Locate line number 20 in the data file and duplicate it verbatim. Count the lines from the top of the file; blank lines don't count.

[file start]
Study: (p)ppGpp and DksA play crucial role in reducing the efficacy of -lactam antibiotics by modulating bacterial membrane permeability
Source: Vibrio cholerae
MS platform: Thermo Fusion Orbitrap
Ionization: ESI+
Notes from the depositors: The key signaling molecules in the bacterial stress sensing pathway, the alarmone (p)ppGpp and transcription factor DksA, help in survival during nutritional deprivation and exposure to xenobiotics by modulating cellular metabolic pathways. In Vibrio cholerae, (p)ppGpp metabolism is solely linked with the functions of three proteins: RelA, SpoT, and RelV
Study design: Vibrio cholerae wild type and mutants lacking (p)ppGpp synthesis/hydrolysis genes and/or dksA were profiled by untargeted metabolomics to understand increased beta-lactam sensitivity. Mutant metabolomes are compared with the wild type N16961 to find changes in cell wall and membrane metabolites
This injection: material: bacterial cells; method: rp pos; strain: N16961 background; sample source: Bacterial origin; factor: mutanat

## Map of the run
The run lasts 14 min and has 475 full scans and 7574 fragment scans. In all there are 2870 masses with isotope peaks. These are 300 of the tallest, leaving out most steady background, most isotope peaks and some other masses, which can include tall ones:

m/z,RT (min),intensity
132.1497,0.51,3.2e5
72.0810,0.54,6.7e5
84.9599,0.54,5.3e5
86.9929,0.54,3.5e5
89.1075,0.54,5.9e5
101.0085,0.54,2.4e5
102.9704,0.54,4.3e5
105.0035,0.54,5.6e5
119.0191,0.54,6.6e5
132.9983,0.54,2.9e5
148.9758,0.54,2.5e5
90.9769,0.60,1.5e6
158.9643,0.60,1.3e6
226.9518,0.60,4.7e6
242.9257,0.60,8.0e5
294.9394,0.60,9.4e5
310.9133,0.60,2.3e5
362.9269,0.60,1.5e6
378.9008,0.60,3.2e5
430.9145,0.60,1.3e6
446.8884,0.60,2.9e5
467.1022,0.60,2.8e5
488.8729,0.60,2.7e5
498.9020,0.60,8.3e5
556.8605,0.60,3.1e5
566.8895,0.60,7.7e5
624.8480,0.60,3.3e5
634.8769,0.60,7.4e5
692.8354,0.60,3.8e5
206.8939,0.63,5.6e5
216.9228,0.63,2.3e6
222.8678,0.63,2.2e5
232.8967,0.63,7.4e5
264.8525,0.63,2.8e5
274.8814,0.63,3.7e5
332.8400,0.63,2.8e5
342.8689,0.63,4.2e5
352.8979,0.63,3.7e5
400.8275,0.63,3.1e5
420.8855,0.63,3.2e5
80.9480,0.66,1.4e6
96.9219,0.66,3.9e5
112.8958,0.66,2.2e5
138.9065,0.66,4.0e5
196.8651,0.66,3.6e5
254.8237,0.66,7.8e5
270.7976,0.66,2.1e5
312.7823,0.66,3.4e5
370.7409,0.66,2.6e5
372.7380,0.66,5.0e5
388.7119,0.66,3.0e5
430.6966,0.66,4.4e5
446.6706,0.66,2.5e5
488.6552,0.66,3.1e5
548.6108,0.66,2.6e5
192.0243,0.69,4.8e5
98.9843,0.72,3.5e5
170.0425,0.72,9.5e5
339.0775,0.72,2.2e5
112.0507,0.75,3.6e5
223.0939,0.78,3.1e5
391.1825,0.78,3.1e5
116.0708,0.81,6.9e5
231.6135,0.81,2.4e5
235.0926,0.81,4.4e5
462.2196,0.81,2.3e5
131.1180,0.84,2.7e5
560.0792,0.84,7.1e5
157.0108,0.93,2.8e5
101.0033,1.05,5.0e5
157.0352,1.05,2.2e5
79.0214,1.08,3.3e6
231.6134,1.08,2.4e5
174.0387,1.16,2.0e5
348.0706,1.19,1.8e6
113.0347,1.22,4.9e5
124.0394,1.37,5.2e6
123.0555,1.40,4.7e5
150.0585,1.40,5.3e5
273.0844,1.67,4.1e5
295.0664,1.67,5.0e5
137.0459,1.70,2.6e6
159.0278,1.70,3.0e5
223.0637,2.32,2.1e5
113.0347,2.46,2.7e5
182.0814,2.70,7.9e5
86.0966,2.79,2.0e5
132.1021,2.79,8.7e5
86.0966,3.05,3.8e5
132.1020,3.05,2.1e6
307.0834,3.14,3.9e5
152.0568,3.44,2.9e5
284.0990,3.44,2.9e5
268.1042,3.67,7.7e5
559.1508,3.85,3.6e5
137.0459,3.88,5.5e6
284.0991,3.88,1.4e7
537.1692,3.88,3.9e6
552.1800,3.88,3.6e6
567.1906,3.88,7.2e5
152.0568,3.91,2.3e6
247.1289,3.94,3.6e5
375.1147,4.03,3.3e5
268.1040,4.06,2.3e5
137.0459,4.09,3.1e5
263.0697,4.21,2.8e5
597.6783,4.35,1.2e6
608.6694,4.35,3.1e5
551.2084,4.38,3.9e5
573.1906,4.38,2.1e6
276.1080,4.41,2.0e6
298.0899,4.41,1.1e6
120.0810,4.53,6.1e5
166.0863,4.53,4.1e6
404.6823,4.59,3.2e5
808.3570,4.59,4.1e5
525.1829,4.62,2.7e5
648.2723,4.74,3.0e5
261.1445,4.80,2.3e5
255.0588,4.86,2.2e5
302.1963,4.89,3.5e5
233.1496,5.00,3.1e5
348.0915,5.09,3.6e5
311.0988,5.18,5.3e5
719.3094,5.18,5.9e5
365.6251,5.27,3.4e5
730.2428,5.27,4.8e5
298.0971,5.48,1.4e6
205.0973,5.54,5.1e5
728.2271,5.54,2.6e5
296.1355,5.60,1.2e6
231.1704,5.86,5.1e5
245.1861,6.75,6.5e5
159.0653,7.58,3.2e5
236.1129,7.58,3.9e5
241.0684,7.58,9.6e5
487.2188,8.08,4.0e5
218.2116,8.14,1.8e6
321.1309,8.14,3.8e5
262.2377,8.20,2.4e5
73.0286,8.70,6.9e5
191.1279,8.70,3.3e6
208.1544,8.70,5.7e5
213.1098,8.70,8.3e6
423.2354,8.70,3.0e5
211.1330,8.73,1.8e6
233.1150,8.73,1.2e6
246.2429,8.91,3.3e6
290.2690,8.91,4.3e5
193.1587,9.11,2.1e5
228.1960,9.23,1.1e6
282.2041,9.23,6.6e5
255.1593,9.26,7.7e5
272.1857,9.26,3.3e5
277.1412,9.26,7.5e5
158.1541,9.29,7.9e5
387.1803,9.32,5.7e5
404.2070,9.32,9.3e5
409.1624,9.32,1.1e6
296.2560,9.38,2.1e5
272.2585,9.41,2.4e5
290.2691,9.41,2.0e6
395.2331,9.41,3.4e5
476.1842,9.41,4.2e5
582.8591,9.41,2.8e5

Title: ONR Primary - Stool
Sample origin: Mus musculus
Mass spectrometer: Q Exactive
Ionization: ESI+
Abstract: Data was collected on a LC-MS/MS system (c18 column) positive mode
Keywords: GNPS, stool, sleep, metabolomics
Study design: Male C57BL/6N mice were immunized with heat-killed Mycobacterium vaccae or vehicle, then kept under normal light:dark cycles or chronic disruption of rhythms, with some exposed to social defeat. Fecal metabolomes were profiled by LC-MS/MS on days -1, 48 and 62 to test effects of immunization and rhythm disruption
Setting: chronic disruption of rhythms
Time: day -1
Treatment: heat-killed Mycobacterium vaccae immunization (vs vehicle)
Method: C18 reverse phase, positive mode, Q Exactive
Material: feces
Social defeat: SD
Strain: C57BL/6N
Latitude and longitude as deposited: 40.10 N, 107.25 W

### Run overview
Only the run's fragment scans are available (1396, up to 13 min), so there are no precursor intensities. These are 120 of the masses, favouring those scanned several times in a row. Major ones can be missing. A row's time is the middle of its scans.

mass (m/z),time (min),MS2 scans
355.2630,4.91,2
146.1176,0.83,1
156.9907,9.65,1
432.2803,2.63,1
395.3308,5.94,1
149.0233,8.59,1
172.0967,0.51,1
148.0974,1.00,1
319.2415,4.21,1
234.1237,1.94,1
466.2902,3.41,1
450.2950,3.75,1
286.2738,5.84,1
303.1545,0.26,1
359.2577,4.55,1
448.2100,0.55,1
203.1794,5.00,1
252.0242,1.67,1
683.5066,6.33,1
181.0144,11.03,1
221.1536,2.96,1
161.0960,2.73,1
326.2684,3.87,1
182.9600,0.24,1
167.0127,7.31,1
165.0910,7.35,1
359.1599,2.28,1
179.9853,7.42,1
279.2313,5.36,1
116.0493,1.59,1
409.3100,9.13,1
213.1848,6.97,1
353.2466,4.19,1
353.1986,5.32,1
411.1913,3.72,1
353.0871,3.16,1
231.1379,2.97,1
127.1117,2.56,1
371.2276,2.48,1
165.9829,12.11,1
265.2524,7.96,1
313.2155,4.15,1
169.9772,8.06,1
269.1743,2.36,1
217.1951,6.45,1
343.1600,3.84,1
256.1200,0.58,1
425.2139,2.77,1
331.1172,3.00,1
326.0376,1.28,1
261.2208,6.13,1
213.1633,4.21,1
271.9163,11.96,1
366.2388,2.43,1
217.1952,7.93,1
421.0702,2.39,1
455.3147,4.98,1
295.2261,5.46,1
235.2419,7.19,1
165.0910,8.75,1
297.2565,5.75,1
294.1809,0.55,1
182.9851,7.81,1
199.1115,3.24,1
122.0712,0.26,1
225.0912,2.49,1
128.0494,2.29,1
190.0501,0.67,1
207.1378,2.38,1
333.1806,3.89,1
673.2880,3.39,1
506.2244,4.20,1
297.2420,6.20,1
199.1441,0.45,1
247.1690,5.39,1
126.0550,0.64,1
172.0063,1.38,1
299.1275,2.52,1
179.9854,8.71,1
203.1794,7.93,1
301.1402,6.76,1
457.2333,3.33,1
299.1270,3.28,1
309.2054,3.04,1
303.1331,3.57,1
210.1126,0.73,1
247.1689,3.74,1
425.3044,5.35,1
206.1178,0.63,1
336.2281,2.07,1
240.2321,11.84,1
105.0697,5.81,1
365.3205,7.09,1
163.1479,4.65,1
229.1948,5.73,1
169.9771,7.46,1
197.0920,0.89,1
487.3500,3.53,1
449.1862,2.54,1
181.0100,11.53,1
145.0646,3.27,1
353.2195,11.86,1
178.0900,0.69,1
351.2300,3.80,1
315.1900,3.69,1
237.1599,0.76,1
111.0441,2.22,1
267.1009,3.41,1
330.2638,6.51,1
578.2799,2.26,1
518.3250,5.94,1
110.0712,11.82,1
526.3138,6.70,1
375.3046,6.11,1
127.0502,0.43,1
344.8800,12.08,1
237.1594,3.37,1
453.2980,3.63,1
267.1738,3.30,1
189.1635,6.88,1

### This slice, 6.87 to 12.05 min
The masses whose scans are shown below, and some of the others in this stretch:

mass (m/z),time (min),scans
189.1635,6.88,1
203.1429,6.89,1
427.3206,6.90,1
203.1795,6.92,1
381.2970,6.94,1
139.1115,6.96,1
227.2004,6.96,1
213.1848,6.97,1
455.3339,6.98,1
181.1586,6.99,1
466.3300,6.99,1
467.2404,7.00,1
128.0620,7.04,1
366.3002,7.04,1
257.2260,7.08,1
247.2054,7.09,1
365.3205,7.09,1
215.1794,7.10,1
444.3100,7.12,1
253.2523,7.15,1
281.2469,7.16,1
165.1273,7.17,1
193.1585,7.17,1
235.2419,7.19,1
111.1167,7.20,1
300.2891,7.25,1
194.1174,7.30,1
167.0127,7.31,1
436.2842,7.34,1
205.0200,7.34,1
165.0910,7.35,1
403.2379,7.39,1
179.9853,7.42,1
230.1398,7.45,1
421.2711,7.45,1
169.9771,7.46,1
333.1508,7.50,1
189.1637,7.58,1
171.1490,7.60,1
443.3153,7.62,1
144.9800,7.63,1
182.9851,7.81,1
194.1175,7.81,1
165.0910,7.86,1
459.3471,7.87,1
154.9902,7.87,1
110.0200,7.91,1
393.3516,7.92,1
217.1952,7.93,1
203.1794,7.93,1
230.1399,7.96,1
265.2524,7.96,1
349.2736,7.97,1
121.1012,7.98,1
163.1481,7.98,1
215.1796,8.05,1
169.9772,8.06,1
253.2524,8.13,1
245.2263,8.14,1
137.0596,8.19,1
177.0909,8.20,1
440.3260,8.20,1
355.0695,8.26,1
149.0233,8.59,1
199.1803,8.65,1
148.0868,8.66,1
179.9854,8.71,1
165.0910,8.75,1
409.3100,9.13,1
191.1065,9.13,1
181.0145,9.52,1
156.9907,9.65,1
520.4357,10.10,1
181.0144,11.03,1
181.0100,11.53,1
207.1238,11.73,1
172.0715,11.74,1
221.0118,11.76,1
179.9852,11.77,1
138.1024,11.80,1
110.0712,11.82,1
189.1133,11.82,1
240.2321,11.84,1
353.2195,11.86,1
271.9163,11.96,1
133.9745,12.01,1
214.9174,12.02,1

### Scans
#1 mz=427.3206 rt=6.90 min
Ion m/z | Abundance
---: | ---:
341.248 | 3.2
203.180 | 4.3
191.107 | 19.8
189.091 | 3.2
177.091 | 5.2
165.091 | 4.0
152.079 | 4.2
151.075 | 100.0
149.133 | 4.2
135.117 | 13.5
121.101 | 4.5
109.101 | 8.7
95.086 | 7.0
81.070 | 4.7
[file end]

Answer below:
132.9983,0.54,2.9e5